Step 3, Uniqueness:
Ever read novels where the bad guys have no redeeming character while the good guys are Dudley Do-Rights? The real world is not this way. The more conflicted people and events are, the better your novel will be. I mentioned the anti-heroine earlier. To put a true protagonist—loyal, honest, loves dogs—into Room 1515 would be sinful. Instead, I want a flawed woman pursing the enemies of her country, until she questions the tactics of her own government. I don’t want an evil antagonist either. Instead of Dr. No, I want my villain to be unique. I want to create a sympathetic character with a noble purpose, who is likable while also being ruthless. Unique, complex characters hold readers interests.
Step 4, Fleshing Out Characters:
Here is where many authors start their novel, but this is the last thing I do. Knowing the world into which I’m dropping them, knowing the tension and conflict they’ll face, I ask myself more questions. What is the character’s worldview? What events shaped their past? What strengths and weaknesses will cause them to succeed or fail? I research where the main characters were born, if it’s important, the history of the area. I describe how each looks and fill out a character profile.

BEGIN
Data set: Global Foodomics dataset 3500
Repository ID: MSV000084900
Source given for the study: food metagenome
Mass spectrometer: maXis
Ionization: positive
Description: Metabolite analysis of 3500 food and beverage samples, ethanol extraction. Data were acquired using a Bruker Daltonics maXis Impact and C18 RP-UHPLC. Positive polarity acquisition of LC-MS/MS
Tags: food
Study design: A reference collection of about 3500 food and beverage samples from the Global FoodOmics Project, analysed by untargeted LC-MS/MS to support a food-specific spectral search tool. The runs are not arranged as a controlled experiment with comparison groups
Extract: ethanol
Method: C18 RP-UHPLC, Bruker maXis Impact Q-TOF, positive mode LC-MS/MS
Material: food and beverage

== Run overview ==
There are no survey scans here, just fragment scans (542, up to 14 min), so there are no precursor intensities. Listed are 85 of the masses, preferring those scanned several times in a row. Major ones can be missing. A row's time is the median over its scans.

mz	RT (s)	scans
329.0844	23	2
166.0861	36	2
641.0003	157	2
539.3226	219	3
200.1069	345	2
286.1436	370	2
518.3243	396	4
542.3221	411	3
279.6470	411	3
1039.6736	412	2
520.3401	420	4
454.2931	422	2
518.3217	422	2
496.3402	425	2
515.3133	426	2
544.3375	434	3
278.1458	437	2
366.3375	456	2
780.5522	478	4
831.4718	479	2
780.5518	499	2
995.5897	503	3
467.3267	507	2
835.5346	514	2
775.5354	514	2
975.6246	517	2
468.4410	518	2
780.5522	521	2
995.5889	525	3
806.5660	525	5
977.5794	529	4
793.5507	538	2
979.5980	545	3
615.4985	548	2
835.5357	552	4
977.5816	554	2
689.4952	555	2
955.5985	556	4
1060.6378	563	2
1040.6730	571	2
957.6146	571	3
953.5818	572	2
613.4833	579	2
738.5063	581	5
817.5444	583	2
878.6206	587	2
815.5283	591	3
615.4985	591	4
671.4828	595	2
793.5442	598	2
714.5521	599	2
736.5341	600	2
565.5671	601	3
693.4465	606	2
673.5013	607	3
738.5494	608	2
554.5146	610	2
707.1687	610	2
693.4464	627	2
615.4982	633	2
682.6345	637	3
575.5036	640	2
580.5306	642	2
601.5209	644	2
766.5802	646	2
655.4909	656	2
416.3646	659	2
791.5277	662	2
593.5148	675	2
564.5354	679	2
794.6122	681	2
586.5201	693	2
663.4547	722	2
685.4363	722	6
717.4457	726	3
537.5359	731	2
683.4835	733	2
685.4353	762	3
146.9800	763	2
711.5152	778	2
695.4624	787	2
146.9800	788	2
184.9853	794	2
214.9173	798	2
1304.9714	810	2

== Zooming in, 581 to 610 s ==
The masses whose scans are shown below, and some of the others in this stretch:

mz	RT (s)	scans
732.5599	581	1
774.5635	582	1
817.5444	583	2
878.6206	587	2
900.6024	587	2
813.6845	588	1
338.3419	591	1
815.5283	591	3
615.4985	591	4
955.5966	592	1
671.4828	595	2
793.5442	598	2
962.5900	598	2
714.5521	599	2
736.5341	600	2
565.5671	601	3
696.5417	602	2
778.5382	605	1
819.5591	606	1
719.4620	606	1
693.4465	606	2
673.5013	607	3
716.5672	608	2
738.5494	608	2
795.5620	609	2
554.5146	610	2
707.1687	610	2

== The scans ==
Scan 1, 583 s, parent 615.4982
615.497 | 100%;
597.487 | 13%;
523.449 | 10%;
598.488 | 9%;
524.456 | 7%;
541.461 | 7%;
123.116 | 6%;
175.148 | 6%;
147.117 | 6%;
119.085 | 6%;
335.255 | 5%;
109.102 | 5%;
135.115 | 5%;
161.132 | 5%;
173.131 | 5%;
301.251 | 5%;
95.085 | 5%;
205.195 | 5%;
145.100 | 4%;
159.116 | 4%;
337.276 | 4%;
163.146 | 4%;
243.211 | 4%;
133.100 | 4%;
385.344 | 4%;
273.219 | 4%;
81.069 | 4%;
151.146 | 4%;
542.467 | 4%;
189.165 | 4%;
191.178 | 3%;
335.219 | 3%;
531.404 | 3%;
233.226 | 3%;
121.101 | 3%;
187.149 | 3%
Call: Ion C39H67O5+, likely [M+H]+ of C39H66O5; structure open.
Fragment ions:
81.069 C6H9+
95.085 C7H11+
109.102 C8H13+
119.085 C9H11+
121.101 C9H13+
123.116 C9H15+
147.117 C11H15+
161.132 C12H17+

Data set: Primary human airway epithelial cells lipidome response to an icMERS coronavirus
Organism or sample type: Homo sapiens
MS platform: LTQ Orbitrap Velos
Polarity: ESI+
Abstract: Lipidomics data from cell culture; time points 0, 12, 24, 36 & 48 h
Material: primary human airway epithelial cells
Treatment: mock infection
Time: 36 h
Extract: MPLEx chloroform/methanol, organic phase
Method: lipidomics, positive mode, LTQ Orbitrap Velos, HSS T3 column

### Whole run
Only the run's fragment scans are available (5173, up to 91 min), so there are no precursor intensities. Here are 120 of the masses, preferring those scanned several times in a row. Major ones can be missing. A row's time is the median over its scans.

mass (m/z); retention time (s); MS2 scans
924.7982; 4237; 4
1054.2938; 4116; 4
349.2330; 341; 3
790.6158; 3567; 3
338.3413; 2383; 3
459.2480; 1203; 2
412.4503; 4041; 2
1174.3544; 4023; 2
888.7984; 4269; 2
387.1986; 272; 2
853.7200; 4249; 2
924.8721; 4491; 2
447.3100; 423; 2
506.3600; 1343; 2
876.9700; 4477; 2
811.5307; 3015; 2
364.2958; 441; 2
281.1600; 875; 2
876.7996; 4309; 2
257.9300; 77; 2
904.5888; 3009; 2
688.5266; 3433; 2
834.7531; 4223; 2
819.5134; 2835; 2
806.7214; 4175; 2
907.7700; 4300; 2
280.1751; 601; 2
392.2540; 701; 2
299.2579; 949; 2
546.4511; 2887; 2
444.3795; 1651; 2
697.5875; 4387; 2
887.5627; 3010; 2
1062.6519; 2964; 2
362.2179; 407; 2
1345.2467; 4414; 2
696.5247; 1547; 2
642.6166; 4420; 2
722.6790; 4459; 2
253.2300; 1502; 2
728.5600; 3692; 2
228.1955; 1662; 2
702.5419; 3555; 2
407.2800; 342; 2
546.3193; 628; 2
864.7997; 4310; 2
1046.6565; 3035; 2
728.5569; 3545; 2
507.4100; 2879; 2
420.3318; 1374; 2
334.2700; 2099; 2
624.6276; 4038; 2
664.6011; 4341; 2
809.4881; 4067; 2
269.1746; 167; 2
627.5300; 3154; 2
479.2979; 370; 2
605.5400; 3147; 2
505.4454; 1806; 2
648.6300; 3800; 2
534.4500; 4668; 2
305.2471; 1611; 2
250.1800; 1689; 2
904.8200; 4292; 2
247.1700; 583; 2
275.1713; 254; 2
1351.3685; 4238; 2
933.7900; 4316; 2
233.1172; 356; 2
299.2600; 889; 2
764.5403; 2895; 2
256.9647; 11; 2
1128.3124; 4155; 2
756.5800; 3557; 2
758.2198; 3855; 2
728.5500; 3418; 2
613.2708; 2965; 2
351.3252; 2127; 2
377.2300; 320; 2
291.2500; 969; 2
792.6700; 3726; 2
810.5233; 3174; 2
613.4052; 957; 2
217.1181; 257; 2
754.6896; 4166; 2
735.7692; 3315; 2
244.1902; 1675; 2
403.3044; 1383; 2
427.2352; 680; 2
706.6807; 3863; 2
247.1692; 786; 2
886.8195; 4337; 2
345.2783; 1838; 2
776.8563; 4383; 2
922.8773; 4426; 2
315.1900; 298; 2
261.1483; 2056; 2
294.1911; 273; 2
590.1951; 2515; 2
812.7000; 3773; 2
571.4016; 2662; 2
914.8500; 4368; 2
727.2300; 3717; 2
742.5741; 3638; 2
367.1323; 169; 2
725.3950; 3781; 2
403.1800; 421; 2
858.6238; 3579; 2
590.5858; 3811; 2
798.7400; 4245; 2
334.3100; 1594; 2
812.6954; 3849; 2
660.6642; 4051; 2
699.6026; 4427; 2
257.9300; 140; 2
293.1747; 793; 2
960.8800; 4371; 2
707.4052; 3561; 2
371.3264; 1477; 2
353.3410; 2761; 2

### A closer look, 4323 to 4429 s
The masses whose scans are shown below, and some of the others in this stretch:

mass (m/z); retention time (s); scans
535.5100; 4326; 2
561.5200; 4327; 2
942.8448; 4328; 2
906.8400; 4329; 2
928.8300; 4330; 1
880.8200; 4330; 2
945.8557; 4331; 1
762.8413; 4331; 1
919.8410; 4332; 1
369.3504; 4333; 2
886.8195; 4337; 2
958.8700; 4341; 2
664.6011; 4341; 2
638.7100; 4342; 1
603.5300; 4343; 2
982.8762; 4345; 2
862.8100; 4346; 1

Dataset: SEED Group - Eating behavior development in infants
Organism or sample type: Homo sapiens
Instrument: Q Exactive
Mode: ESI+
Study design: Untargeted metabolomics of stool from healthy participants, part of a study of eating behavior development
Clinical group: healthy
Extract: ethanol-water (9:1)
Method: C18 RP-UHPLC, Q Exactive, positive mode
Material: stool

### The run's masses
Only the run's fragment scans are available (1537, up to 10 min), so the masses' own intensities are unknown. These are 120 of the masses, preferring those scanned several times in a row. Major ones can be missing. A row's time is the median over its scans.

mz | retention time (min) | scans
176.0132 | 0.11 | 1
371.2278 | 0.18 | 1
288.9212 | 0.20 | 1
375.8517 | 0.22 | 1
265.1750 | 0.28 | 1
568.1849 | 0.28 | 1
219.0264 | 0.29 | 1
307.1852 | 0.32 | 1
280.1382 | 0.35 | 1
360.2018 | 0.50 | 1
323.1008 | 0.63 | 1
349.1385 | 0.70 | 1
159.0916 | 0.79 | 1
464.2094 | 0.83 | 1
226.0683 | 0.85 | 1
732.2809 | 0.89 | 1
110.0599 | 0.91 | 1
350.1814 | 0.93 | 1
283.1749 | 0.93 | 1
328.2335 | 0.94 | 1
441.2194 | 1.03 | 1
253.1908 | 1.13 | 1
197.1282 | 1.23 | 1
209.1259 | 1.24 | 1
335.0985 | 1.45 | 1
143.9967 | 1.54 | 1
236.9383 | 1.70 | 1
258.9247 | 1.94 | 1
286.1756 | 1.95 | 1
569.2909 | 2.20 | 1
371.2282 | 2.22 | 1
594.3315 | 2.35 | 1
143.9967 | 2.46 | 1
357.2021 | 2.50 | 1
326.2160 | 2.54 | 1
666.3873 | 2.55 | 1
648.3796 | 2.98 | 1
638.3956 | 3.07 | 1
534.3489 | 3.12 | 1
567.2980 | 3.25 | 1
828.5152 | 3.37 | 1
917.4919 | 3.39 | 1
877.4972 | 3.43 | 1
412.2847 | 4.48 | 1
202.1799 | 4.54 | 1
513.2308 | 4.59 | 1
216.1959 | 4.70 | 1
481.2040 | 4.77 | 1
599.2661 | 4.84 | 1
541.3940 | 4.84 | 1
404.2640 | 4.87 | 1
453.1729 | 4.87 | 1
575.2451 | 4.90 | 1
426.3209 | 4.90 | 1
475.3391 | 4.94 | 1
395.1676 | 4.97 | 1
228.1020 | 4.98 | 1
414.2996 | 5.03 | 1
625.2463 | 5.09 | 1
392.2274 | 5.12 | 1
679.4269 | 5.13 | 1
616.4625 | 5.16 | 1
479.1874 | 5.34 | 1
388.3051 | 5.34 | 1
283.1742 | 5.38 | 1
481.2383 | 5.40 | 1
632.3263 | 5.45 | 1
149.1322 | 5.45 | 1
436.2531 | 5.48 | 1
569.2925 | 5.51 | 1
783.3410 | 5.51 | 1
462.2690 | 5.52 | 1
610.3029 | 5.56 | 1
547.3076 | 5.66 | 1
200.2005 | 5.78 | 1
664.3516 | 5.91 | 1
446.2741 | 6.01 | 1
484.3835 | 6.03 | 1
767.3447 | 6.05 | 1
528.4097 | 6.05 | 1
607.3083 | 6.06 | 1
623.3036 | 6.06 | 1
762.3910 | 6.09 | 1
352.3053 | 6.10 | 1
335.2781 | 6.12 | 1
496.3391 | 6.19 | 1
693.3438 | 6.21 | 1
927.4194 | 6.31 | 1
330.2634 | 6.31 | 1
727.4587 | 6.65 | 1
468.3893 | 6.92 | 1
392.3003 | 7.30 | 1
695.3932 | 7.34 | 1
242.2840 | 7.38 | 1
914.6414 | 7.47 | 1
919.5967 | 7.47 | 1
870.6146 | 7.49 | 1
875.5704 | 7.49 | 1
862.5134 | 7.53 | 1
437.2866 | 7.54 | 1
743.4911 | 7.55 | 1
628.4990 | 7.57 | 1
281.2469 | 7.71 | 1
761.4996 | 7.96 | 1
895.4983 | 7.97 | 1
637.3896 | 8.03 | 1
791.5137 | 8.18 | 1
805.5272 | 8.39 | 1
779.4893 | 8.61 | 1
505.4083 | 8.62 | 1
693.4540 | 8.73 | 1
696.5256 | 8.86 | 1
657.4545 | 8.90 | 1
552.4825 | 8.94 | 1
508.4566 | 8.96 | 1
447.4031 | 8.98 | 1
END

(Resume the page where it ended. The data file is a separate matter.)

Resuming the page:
Once the character is solid in my mind, I talk to them. I show them the outline of the book. I set the rules. “I’ll give you some freedom in each scene. Surprise me by showing me something unique. However, do not sin. I am God. I determine the outcome I want. Don’t change my novel. Enjoy yourself within your scenes.” Sin, in the world of my novel, is a character attempting to change the outcome I’ve slaved so hard to build.
Once I flesh out my characters, I’m ready to write. A novel takes me two months of planning, two months of writing, and two months of editing to complete.
Do you have a specific writing style?
Yes. I use dialogue and interior monologue as the main tools to convey my story to my readers. When I use descriptions of a places and events, I concentrate on only two or three key features so as not to bore my readers. Have you ever tried to read James Joyce’s Ulysses? 450,000 words written in stream of consciousness will not capture the 21st century reader. I keep the dialogue crisp and the paragraphs short to give a feeling of fast-paced action.
What books have influenced your writing most and why?